Security Audit Of TrueCrypt Doesn't Find Any Backdoors — But What Will Happen To TrueCrypt?

from the questions-still-left-to-be-answered dept

Over the past few years we’ve followed the saga of TrueCrypt. The popular and widely used full disk encryption system got some attention soon after the initial Snowden leaks when people started realizing that no one really knew who was behind TrueCrypt, and that the software had not been fully audited. Cryptographer Matthew Green decided to lead an effort to audit TrueCrypt. A year ago, the team released the first phase, finding a few small vulnerabilities, but no backdoors and nothing too serious. This week the full audit was completed and again finds no evidence of any backdoors planted in the code. Matthew Green’s blog post on the report provides the key details, which notes a few small issues that should be fixed, but nothing too serious:

The TL;DR is that based on this audit, Truecrypt appears to be a relatively well-designed piece of crypto software. The NCC audit found no evidence of deliberate backdoors, or any severe design flaws that will make the software insecure in most instances.

That doesn’t mean Truecrypt is perfect. The auditors did find a few glitches and some incautious programming — leading to a couple of issues that could, in the right circumstances, cause Truecrypt to give less assurance than we’d like it to.

For example: the most significant issue in the Truecrypt report is a finding related to the Windows version of Truecrypt’s random number generator (RNG), which is responsible for generating the keys that encrypt Truecrypt volumes. This is an important piece of code, since a predictable RNG can spell disaster for the security of everything else in the system.

However, as Green notes, the problem with the way its implemented in TrueCrypt would only be a problem in “extremely” rare circumstances that wouldn’t impact most users. But it’s still something that could be fixed.

But that’s where the problem lies. As you may recall, in the midst of all of this, the still anonymous developers behind TrueCrypt suddenly announced that it wasn’t secure and that all development had ceased. There have been some efforts to fork and rescue TrueCrypt, but that’s come with some skepticism as people feared what might be hidden in the code (and also some concerns about the TrueCrypt license.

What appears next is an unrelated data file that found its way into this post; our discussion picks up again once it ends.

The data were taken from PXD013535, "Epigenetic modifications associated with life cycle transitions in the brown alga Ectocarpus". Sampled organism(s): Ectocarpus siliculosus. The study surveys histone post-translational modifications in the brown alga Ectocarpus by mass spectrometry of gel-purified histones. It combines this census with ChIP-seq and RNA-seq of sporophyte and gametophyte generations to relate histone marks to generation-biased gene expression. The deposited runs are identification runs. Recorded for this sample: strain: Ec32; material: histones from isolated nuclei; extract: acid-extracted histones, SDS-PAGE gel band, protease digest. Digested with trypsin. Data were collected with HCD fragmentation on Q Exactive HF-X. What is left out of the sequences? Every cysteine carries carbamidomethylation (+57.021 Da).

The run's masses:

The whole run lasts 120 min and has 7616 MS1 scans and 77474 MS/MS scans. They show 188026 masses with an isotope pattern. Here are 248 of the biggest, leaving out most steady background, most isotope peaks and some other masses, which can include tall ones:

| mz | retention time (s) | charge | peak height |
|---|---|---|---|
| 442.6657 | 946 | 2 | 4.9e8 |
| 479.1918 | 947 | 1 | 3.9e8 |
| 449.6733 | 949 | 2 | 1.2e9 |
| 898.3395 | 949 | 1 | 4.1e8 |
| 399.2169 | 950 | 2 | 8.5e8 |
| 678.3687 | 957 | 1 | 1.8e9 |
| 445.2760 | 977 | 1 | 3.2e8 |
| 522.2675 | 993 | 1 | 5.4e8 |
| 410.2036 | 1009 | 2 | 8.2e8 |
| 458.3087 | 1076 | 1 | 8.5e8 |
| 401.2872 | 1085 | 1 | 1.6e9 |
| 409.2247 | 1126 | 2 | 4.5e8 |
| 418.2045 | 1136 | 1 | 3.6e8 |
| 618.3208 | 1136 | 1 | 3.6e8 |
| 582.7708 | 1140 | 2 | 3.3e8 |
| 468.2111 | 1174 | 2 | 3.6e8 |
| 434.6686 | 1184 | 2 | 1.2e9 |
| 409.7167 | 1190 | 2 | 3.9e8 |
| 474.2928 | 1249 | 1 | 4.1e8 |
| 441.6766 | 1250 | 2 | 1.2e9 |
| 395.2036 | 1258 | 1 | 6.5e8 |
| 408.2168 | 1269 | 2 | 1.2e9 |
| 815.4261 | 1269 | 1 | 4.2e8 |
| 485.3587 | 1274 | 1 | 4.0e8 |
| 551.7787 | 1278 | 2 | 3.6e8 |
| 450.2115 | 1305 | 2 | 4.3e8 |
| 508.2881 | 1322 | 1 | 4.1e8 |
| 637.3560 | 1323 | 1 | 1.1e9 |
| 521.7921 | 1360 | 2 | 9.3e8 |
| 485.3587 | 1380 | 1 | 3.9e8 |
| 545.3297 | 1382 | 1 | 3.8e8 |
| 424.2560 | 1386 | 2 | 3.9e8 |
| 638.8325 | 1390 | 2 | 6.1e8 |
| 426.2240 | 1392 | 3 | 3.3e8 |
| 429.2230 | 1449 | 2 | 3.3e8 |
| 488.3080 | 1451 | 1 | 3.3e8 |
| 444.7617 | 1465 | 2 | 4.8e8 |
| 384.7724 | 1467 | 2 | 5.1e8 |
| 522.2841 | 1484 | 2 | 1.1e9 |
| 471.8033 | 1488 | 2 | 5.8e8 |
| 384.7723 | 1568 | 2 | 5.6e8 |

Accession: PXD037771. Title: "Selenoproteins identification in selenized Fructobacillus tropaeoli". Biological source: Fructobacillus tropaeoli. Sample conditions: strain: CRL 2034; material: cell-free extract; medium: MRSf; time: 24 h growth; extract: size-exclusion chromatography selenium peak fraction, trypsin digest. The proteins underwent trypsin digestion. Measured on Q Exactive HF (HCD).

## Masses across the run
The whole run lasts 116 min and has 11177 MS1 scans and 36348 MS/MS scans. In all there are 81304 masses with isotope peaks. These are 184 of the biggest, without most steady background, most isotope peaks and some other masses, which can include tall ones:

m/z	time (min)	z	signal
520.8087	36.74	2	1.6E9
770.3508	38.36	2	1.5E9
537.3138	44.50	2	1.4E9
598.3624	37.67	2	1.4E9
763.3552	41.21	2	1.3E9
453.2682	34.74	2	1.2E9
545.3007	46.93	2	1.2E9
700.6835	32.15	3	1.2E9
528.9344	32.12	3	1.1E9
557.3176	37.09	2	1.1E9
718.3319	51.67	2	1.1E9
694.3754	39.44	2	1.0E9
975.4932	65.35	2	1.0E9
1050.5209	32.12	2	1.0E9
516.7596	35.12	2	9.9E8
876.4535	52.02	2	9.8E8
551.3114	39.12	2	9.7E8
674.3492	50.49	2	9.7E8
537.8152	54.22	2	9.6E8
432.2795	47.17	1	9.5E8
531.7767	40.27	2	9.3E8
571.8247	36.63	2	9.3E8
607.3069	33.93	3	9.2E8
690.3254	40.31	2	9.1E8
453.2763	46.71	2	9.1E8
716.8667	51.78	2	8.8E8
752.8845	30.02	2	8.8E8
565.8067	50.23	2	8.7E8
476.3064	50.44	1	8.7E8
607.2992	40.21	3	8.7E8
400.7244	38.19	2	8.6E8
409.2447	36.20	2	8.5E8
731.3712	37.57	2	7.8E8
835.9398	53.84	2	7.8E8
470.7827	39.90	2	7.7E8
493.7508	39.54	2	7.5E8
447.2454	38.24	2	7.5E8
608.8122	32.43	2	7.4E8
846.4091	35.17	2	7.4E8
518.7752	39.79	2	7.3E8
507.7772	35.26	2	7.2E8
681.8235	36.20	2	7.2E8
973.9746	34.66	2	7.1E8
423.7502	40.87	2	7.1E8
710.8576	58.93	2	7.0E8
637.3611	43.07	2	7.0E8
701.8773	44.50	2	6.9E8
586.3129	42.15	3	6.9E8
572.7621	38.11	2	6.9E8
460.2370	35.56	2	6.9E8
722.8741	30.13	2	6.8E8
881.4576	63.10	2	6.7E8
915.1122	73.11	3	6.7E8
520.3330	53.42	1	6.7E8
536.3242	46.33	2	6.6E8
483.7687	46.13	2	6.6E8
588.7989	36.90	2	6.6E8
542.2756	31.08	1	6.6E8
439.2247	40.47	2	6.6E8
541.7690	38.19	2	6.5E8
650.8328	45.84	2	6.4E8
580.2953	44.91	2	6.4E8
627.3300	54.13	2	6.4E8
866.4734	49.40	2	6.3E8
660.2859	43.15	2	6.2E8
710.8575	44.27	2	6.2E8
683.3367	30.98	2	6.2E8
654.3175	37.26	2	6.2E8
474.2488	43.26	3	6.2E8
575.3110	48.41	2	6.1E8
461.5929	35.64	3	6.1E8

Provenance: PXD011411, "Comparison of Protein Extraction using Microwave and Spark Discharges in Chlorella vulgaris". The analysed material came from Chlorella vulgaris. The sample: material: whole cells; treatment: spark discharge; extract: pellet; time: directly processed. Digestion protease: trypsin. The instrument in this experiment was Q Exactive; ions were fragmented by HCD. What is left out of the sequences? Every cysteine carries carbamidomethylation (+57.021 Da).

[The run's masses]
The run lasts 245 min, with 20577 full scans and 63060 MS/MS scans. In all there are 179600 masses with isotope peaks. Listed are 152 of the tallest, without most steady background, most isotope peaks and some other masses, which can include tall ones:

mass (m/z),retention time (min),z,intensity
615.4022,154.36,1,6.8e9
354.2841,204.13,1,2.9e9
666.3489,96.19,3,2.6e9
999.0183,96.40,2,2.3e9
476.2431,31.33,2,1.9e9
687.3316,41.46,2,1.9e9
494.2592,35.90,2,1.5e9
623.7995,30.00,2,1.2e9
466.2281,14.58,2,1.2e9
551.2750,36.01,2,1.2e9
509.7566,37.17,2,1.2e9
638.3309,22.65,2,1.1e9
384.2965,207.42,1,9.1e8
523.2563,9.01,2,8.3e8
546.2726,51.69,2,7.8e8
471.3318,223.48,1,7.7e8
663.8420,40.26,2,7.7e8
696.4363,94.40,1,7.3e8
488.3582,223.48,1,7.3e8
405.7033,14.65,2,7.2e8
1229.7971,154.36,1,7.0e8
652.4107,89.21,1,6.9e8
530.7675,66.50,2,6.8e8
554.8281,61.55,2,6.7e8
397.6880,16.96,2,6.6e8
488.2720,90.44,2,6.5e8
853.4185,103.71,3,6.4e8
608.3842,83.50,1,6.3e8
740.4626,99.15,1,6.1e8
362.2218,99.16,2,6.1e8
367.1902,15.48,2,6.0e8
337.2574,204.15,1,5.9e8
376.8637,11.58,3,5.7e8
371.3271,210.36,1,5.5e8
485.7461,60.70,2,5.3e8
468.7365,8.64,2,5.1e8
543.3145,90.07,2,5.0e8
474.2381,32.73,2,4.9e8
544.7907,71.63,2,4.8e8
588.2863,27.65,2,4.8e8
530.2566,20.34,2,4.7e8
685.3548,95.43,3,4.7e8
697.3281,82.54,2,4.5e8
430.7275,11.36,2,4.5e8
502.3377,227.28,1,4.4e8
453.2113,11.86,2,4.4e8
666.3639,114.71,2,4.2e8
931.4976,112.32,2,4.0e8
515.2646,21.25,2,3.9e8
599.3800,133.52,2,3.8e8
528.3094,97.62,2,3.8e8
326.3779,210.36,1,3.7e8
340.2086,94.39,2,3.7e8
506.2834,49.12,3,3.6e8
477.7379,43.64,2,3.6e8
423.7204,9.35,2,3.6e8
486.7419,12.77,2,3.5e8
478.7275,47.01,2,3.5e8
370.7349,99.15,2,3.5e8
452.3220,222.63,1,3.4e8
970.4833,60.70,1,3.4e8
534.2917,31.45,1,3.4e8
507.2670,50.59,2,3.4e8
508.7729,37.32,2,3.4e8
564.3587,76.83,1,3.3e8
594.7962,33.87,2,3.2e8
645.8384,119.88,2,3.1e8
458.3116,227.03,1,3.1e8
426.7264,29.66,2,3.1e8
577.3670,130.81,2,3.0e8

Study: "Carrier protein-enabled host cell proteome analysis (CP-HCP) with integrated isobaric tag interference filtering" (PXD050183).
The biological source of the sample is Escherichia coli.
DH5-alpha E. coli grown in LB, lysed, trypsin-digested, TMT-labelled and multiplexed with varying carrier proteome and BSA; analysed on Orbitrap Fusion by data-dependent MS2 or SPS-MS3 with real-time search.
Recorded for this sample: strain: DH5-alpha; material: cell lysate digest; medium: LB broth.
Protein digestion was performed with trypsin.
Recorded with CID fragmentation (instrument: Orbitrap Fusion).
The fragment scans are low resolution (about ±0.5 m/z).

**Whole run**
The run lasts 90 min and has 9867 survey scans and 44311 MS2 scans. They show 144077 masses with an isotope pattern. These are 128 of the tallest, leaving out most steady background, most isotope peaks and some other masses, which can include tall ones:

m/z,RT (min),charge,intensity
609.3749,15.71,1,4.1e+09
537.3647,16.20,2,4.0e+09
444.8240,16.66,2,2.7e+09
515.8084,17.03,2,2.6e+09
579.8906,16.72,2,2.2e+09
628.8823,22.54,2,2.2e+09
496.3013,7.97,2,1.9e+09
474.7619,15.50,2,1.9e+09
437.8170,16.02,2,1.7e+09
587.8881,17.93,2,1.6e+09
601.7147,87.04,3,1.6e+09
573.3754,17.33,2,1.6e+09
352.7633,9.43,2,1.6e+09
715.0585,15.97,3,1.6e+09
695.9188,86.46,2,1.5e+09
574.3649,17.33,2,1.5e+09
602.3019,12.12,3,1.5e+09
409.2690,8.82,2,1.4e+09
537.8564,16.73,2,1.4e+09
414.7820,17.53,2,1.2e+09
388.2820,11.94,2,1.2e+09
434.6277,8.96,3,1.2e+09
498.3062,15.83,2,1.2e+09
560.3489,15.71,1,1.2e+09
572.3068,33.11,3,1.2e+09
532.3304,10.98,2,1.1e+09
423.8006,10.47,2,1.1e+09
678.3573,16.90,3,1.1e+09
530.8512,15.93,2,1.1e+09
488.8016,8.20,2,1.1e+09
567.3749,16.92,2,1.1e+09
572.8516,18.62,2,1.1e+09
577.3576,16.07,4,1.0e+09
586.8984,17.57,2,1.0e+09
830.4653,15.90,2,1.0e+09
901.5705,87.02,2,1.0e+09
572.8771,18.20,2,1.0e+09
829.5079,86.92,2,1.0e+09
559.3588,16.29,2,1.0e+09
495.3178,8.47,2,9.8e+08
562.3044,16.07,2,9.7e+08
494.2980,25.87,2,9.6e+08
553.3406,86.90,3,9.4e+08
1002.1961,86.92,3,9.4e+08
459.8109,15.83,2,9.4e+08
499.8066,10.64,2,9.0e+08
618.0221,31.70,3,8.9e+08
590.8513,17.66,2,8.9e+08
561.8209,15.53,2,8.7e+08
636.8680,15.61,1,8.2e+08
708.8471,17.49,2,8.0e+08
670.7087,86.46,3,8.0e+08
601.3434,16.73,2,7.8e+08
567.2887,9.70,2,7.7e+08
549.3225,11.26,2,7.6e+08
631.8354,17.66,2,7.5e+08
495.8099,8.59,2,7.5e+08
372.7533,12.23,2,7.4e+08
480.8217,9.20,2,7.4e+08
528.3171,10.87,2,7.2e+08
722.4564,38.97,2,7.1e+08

Hopefully this new audit puts at least some of those concerns to rest (though it’s always good to be paranoid when building security software) and people do really put an effort developing an updated version of TrueCrypt. For what it’s worth, I’ve seen a bunch of articles claiming the audit shows that TrueCrypt is safe. That’s not quite true. It’s just saying they didn’t find anything — which should be very re-assuring, but you can never say with 100% certainty that the code is safe. Either way, what’s needed now is more development moving forward.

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Comments on “Security Audit Of TrueCrypt Doesn't Find Any Backdoors — But What Will Happen To TrueCrypt?”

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Socrates says:

Re: Offline

No it isn’t.

Temporarily disconnecting Internet would not prevent a keylogger from transmitting private data once you reconnect. A permanently disconnected device would be safer in this regard. This is sometimes referred to as a “air firewall”. It is common for higher grade military systems and less common than it should in the rest of the society.